I can’t remember exactly how I first heard of Sheri S. Tepper. I must have just run across the book in a library in the early 2000s. I know that the first book of hers that I read was The Family Tree.
I knew immediately that she was going to be a favorite. I was so sad to hear that she died earlier this week.
Her fans fall into two categories. There are those who love her straight sci fi/fantasy books of her early career and there are those who love her more when she got political. I’m a fan of the political. She spent her career working for Planned Parenthood. Her later books are full of forcefully feminist writing with a focus on ecology and freedom from religion. I’ve rarely felt like an author gets me so much. She definitely deserves to be read more.
Where Should You Start Reading Tepper
She wrote a lot of her books in series and you can get very confused if you pick up one of the series books thinking it is a standalone. Trust me, I’ve done it.
By far my favorite of her books is a standalone called The Fresco.
I reread this book every other year or so.
This book is two stories in one. The first story is an alien first contact story. Two aliens approach a Hispanic woman who is in an abusive marriage. They want her to let human leadership know that Earth is being offered membership in a confederation of planets. There is a bit of a rush though. Some predatory species have also discovered Earth and want to hunt humans. The nicer aliens can’t protect the humans if they aren’t part of the confederation. Normally, planets as backwards as Earth aren’t made members. So the aliens are going to help. They will fix Earth so it is Neighborly enough to be approved for membership – whether humans want to be Neighborly or not.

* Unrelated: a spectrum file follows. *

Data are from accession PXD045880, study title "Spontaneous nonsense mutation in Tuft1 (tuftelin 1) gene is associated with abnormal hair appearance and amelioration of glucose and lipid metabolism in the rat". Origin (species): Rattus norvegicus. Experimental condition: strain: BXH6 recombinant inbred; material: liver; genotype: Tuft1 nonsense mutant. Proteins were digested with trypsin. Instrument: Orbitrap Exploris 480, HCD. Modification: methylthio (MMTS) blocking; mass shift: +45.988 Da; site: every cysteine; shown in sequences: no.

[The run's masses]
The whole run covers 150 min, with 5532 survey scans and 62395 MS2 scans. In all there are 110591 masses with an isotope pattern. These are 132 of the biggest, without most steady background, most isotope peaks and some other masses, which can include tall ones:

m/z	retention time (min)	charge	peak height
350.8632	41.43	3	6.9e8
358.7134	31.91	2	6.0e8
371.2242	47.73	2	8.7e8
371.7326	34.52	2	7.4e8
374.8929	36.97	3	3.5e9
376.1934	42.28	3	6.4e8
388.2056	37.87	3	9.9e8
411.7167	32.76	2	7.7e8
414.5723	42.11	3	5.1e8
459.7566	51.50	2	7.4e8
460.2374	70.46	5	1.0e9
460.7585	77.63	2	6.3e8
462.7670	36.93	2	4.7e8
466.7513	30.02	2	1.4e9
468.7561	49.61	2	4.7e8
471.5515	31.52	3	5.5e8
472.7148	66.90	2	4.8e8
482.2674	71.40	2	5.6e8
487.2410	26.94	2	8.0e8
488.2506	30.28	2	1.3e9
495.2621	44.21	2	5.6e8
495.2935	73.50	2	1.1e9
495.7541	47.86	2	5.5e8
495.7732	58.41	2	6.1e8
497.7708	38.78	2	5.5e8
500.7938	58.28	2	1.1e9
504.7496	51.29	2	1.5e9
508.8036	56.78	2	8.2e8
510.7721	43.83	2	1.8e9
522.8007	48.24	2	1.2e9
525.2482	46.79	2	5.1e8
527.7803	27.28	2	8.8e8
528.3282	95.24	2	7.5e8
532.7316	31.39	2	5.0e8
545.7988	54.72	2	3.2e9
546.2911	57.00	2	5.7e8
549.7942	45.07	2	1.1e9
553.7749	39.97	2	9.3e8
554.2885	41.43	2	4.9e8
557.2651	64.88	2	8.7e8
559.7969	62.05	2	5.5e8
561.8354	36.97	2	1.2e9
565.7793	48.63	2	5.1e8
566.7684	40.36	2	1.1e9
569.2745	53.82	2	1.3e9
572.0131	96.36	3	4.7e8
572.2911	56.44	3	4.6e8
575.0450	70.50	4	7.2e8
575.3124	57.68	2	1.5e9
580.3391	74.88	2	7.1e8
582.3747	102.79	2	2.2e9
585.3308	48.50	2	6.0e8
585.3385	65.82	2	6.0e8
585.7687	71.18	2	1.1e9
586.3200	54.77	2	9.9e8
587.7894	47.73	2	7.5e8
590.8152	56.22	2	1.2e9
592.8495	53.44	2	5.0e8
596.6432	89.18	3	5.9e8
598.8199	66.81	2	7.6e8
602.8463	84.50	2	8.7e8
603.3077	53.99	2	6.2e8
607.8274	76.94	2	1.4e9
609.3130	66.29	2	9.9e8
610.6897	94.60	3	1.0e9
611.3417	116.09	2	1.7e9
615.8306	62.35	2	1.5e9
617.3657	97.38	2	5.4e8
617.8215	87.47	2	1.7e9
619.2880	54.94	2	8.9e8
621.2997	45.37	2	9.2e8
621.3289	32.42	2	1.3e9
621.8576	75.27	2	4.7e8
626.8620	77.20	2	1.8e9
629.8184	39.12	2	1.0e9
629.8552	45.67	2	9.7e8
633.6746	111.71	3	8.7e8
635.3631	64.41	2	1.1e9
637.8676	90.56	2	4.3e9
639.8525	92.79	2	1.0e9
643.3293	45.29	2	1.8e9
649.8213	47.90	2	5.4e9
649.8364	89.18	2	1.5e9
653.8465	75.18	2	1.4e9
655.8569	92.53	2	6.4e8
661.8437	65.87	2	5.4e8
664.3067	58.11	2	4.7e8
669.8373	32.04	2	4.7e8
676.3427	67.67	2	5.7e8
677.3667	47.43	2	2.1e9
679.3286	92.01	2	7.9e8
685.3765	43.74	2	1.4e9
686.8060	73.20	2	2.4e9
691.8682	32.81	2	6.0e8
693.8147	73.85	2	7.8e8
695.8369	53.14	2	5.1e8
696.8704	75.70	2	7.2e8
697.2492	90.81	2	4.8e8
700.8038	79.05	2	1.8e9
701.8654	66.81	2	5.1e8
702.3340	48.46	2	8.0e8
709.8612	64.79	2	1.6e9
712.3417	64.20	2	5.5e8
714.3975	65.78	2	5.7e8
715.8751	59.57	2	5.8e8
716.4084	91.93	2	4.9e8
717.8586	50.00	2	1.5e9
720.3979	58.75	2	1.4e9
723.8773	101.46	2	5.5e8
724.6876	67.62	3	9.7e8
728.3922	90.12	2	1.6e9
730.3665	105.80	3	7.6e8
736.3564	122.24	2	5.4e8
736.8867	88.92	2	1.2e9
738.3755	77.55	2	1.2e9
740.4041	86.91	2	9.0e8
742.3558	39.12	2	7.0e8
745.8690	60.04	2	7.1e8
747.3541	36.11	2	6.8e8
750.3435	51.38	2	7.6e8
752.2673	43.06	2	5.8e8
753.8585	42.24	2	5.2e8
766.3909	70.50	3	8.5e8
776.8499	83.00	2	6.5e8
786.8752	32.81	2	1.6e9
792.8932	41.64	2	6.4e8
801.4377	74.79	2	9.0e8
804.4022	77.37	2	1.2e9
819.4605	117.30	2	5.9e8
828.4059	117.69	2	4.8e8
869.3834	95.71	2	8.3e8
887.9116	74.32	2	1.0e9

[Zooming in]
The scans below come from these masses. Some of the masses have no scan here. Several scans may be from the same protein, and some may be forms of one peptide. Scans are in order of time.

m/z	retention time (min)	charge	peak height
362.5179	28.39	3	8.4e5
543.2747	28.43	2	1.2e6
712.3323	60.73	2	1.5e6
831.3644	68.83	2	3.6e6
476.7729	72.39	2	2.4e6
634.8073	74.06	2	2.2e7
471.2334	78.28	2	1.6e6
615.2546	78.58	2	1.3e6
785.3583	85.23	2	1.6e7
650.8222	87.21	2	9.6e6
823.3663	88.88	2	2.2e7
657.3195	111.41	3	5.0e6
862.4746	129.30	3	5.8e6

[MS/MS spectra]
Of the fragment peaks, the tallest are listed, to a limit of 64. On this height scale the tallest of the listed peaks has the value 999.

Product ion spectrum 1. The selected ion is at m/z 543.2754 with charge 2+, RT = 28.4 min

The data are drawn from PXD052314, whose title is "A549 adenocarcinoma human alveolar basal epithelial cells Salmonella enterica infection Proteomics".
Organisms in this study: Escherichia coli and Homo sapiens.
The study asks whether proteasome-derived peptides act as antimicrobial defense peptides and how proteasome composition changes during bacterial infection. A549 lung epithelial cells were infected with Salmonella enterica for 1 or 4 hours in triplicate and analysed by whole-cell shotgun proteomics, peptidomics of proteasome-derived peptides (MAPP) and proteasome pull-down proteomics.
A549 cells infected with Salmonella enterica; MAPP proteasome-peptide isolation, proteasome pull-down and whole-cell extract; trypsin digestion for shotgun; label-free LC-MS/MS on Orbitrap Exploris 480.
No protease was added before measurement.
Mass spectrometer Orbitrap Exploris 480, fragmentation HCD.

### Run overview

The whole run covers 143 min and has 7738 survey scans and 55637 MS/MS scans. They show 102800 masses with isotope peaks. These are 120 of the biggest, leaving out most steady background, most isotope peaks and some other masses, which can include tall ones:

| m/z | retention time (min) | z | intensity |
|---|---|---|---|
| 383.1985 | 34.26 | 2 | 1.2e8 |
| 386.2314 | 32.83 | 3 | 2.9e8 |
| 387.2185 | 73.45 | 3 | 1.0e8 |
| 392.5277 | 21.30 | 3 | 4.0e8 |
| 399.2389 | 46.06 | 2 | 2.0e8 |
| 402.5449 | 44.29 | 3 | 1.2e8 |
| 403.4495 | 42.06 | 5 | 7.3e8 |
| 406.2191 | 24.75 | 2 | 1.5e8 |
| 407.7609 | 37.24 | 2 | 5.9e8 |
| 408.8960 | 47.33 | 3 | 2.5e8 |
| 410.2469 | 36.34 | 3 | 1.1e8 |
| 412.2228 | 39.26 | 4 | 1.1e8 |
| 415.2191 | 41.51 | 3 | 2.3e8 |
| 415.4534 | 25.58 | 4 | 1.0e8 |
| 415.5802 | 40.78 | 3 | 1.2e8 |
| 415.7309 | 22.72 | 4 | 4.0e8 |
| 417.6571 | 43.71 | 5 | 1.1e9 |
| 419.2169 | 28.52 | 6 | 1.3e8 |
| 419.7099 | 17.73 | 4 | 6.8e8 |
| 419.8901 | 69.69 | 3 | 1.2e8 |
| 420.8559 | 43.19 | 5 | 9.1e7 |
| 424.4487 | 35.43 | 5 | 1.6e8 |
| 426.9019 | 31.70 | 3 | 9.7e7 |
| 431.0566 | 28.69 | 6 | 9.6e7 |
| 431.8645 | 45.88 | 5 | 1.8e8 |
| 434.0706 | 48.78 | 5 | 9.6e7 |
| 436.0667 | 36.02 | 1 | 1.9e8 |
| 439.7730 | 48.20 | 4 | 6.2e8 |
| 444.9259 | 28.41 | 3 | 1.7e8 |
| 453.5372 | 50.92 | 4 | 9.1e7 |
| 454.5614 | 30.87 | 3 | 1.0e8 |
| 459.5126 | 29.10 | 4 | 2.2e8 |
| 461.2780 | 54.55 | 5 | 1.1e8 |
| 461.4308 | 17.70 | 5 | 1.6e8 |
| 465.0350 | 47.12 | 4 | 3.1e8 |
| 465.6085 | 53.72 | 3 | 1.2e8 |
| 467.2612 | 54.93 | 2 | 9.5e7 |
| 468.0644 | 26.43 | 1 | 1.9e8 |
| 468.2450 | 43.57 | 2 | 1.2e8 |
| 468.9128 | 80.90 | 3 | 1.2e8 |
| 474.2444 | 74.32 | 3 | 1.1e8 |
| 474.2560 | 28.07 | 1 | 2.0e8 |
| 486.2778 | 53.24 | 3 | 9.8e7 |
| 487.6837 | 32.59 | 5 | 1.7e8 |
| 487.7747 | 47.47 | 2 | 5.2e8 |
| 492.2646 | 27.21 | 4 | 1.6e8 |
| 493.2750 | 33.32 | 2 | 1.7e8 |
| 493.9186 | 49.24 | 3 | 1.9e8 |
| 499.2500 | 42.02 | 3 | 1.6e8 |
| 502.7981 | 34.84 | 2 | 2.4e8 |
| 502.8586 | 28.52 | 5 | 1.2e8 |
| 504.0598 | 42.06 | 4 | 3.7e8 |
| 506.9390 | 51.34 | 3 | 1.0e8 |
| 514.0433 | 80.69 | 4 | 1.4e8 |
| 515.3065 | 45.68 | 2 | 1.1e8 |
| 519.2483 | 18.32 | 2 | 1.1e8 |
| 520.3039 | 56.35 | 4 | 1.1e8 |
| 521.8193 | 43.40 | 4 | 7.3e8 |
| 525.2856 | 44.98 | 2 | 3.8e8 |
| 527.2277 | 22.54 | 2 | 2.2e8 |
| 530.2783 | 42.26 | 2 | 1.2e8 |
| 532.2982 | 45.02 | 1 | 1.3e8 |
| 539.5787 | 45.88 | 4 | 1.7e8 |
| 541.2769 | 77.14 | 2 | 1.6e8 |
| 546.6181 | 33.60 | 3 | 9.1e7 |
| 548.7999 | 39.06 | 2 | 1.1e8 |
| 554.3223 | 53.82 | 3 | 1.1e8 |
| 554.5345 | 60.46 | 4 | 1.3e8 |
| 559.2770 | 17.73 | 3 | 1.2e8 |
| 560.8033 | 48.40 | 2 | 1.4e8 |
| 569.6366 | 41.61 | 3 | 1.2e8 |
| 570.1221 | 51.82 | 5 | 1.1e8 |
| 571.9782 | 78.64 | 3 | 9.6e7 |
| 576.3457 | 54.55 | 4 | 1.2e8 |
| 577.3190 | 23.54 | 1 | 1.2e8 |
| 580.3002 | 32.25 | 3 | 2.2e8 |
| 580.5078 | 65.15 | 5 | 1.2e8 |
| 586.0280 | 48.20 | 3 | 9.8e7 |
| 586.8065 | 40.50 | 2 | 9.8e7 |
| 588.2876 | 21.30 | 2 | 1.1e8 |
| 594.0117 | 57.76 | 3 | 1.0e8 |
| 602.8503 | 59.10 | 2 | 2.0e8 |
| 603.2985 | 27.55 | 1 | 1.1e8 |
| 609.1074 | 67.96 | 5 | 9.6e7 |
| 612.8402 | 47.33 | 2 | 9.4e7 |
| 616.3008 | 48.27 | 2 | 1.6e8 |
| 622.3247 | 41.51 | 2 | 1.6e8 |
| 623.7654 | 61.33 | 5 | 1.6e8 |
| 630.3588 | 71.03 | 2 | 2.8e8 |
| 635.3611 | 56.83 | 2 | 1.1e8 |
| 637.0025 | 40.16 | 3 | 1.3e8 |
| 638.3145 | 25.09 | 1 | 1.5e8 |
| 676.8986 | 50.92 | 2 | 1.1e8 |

The second story is happening on the aliens’ homeworld. Their species’ mandate to be ambassadors of good in the universe is based on their religion. Their precepts were drawn on a fresco. Over time the fresco has gotten so dirty that the original images can’t be seen. Everyone relies on commentaries that explain what the paintings are. The commentaries forbid cleaning of the fresco because it is too holy. Now a rebel group has taken control of the fresco and will be cleaning it. What if what is painted is different than the commentaries that they have based their society on?
The first contact story is hilarious! I want this to happen so much. The aliens come in, look around, realize that politicians are just going to argue, and so the aliens just decide to fix it all themselves. Their solutions are brilliant and totally unexpected.
My favorite of her series is the Arbai Trilogy. This one gets better as it goes along. I wasn’t a huge fan of the first book, Grass. I may reread it now that I know the rest and see if I like it better.
Have you ever read her books? What is your favorite?